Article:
BUSINESS in Classic Quotes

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Quotes from Hard Times by Charles Dickens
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 Current Search - business in Hard Times
1  The business was all Fact, from first to last.
Hard Times By Charles Dickens
Get Context   In BOOK 1: CHAPTER XVI
2  I come to a question that may shorten the business.
Hard Times By Charles Dickens
Get Context   In BOOK 3: CHAPTER III
3  They were right; they had no business to do anything else.
Hard Times By Charles Dickens
Get Context   In BOOK 1: CHAPTER IV
4  You said just now, that you had nothing to tell us about this business.
Hard Times By Charles Dickens
Get Context   In BOOK 2: CHAPTER V
5  Yesterday afternoon, at the close of business hours, everything was put away as usual.
Hard Times By Charles Dickens
Get Context   In BOOK 2: CHAPTER VII
6  Stephen shook his head, mutely protesting that indeed he had other business to do for his life.
Hard Times By Charles Dickens
Get Context   In BOOK 2: CHAPTER V
7  No alarm takes place, till this chap, Bitzer, turns out this morning, and begins to open and prepare the offices for business.
Hard Times By Charles Dickens
Get Context   In BOOK 2: CHAPTER VII
8  So the time went on; until it happened that Mr. Bounderby was called away from home by business which required his presence elsewhere, for three or four days.
Hard Times By Charles Dickens
Get Context   In BOOK 2: CHAPTER X
9  Seated, with her needlework or netting apparatus, at the window, she had a self-laudatory sense of correcting, by her ladylike deportment, the rude business aspect of the place.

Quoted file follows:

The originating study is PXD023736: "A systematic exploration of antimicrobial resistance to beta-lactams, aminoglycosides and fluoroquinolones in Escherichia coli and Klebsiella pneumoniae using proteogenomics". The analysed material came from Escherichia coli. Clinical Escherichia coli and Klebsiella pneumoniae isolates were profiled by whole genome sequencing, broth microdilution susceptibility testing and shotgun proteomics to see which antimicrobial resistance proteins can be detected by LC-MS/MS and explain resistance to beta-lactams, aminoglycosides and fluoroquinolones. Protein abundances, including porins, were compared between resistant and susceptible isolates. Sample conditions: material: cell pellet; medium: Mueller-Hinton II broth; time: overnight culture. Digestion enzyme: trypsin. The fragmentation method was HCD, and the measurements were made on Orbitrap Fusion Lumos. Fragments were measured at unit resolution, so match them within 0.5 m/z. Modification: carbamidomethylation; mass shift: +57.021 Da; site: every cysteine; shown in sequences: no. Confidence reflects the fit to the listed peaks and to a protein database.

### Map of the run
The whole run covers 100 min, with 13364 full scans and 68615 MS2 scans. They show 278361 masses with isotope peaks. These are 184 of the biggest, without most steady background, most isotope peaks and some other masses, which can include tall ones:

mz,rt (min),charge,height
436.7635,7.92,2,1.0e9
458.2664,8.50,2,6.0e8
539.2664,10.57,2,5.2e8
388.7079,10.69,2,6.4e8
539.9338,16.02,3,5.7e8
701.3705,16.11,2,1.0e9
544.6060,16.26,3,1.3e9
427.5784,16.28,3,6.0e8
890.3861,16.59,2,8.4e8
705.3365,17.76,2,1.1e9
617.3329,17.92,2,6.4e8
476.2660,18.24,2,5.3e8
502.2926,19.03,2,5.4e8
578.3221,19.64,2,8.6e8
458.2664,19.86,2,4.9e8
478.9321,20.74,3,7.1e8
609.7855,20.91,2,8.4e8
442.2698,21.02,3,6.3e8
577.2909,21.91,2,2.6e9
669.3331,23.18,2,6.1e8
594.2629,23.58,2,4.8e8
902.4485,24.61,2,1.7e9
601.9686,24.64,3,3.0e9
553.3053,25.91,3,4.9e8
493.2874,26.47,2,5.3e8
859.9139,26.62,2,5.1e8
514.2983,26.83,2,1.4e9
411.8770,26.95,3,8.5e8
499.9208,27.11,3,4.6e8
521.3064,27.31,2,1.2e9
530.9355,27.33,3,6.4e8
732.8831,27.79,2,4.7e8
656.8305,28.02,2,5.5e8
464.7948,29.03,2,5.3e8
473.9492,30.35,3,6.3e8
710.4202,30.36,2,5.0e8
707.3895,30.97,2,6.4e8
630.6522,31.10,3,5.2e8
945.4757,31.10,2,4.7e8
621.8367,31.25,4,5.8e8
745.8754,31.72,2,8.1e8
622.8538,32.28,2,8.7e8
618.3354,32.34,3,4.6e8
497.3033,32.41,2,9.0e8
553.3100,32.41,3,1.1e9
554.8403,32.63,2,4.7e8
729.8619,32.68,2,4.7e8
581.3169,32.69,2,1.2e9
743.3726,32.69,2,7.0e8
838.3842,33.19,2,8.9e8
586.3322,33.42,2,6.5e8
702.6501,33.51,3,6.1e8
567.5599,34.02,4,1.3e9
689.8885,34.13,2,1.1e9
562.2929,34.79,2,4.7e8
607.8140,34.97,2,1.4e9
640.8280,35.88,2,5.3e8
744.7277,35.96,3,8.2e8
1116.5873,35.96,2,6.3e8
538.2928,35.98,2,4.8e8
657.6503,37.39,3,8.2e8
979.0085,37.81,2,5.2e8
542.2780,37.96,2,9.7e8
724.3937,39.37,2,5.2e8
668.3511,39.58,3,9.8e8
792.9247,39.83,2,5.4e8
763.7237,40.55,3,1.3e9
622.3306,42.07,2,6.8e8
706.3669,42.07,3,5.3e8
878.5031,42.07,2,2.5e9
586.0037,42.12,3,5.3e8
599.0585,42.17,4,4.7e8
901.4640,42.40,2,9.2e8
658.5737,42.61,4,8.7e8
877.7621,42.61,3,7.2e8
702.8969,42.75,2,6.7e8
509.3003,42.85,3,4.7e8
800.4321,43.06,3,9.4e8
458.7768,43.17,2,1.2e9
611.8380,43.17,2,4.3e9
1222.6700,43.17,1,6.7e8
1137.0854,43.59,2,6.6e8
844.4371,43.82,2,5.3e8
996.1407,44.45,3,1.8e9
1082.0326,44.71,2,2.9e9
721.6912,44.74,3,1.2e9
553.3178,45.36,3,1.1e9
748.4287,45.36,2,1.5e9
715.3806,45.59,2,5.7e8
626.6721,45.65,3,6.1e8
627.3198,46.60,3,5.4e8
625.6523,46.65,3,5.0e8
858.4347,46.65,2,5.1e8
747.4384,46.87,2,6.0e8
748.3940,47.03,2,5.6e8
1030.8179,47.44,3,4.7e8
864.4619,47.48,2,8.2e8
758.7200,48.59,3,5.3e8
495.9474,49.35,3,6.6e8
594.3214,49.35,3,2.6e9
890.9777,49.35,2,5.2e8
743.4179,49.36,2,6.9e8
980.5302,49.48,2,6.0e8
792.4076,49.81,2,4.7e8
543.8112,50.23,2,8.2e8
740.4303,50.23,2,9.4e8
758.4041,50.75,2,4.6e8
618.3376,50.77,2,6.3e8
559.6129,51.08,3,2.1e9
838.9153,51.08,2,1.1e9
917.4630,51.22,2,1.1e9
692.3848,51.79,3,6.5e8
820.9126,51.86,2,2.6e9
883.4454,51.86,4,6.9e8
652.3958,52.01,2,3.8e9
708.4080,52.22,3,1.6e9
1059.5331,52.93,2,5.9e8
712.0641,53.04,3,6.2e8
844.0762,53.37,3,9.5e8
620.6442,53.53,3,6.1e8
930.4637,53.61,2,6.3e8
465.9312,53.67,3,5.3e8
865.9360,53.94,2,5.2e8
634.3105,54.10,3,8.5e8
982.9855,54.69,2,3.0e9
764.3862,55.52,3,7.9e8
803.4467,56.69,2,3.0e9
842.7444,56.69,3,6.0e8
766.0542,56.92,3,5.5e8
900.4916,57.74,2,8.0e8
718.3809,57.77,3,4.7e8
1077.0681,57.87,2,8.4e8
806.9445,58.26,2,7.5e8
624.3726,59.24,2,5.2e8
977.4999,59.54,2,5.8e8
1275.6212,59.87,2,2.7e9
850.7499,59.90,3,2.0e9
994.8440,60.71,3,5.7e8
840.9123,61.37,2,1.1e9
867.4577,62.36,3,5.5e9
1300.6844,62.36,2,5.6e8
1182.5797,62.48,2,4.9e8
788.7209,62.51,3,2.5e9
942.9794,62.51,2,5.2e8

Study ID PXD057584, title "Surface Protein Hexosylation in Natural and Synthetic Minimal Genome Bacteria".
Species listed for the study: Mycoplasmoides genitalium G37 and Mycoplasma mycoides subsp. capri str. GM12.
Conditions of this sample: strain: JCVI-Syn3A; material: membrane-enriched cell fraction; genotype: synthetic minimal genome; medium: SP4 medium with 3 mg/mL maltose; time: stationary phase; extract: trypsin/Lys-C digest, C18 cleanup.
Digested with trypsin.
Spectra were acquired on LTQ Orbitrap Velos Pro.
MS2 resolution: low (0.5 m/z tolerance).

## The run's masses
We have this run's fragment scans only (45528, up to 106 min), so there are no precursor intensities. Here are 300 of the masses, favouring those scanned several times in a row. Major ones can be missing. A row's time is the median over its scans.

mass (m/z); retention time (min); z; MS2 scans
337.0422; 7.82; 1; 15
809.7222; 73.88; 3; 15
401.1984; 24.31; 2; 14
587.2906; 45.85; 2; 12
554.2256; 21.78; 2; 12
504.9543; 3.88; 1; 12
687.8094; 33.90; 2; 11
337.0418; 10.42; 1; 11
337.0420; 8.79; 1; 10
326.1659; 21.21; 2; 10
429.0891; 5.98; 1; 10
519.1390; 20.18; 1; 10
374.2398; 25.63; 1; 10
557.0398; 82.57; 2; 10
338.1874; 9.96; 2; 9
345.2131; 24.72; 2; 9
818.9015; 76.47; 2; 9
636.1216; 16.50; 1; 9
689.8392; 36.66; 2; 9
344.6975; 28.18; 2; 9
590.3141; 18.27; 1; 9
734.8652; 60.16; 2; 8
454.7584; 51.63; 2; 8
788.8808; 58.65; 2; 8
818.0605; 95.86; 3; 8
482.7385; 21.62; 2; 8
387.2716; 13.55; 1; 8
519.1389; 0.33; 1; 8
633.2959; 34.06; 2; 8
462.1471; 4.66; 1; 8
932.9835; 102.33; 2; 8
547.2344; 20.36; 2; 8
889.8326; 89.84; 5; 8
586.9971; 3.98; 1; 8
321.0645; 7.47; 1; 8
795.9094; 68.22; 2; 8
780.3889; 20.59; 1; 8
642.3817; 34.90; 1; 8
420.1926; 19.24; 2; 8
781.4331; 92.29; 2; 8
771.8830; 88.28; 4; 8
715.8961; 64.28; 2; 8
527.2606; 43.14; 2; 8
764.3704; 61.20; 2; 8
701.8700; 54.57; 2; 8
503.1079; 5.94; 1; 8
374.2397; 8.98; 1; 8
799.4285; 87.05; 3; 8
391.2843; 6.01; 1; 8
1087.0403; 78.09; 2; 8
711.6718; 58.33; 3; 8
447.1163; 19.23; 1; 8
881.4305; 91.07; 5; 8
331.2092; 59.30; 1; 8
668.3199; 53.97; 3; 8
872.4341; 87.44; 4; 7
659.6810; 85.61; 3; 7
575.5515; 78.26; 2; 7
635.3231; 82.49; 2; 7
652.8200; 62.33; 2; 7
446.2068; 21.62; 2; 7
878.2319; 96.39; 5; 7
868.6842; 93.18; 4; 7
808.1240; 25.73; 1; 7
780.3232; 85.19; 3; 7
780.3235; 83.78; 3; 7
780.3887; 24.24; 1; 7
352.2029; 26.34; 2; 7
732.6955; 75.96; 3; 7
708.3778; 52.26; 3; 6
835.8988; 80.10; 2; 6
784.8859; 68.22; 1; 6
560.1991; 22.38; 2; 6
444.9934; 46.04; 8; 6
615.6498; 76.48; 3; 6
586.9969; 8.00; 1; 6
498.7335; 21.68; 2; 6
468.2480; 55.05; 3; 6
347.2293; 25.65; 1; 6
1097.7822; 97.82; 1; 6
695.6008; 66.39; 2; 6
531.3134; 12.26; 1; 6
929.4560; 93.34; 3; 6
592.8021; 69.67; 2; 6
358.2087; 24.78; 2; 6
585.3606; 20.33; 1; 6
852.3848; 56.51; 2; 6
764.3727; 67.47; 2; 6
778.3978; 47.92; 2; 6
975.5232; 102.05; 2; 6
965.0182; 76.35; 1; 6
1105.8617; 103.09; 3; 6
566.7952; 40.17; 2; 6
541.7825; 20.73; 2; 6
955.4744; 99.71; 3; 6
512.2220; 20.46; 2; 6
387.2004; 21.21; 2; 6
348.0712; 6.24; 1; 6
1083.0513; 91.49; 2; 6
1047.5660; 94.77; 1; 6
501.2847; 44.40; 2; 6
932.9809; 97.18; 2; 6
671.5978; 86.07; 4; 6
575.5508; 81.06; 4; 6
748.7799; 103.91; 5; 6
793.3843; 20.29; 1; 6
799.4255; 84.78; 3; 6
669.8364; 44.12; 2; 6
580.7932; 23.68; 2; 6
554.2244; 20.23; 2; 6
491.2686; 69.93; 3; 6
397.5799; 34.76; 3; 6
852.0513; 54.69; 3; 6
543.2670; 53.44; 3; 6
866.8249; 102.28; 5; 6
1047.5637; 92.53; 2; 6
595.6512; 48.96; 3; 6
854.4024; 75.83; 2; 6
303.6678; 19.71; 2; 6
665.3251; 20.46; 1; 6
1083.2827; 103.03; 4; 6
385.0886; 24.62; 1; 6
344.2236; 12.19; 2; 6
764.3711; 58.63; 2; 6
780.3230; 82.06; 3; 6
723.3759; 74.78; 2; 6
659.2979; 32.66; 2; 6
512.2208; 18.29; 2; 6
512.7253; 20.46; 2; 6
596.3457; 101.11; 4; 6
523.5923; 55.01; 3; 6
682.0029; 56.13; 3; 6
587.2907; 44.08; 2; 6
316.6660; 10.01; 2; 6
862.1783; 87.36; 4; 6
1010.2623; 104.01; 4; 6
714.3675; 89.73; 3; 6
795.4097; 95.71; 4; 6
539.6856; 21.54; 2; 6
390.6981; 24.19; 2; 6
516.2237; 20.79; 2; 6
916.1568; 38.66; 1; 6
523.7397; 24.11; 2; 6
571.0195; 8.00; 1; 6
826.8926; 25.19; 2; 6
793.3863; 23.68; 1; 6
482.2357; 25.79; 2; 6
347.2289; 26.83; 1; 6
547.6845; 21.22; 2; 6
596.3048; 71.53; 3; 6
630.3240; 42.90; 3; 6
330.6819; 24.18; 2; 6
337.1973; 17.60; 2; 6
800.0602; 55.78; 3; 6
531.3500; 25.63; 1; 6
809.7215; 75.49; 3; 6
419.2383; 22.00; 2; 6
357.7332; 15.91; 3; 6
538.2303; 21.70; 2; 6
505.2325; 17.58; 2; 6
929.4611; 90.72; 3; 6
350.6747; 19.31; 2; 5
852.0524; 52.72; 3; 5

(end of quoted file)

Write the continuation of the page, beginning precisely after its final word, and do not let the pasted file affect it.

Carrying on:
Hard Times By Charles Dickens
Get Context   In BOOK 2: CHAPTER I
10  There were two or three handsome young women among them, with their two or three husbands, and their two or three mothers, and their eight or nine little children, who did the fairy business when required.
Hard Times By Charles Dickens
Get Context   In BOOK 1: CHAPTER V
11  Many ears and eyes were busy with a vision of the matter of these placards, among turning spindles, rattling looms, and whirling wheels, for hours afterwards; and when the Hands cleared out again into the streets, there were still as many readers as before.
Hard Times By Charles Dickens
Get Context   In BOOK 3: CHAPTER III
12  The member of the fluffy classes was injured, exasperated, left the house grumbling, met somebody who proposed to him to go in for some share in this Bank business, went in, put something in his pocket which had nothing in it before, and relieved his mind extremely.
Hard Times By Charles Dickens
Get Context   In BOOK 2: CHAPTER X
13  But, I am not in a very agreeable state, I tell you plainly: not relishing this business, even as it is, and not considering that I am at any time as dutifully and submissively treated by your daughter, as Josiah Bounderby of Coketown ought to be treated by his wife.
Hard Times By Charles Dickens
Get Context   In BOOK 3: CHAPTER III
14  In boastful proof of his promptitude and activity, as a remarkable man, and a self-made man, and a commercial wonder more admirable than Venus, who had risen out of the mud instead of the sea, he liked to show how little his domestic affairs abated his business ardour.
Hard Times By Charles Dickens
Get Context   In BOOK 3: CHAPTER III
15  Mr. Bounderby, under the influence of this difficult adjuration, backed up by her compassionate eye, could only scratch his head in a feeble and ridiculous manner, and afterwards assert himself at a distance, by being heard to bully the small fry of business all the morning.
Hard Times By Charles Dickens
Get Context   In BOOK 2: CHAPTER X
16  The moral sort of fellows might suppose that Mr. James Harthouse derived some comfortable reflections afterwards, from this prompt retreat, as one of his few actions that made any amends for anything, and as a token to himself that he had escaped the climax of a very bad business.
Hard Times By Charles Dickens
Get Context   In BOOK 3: CHAPTER I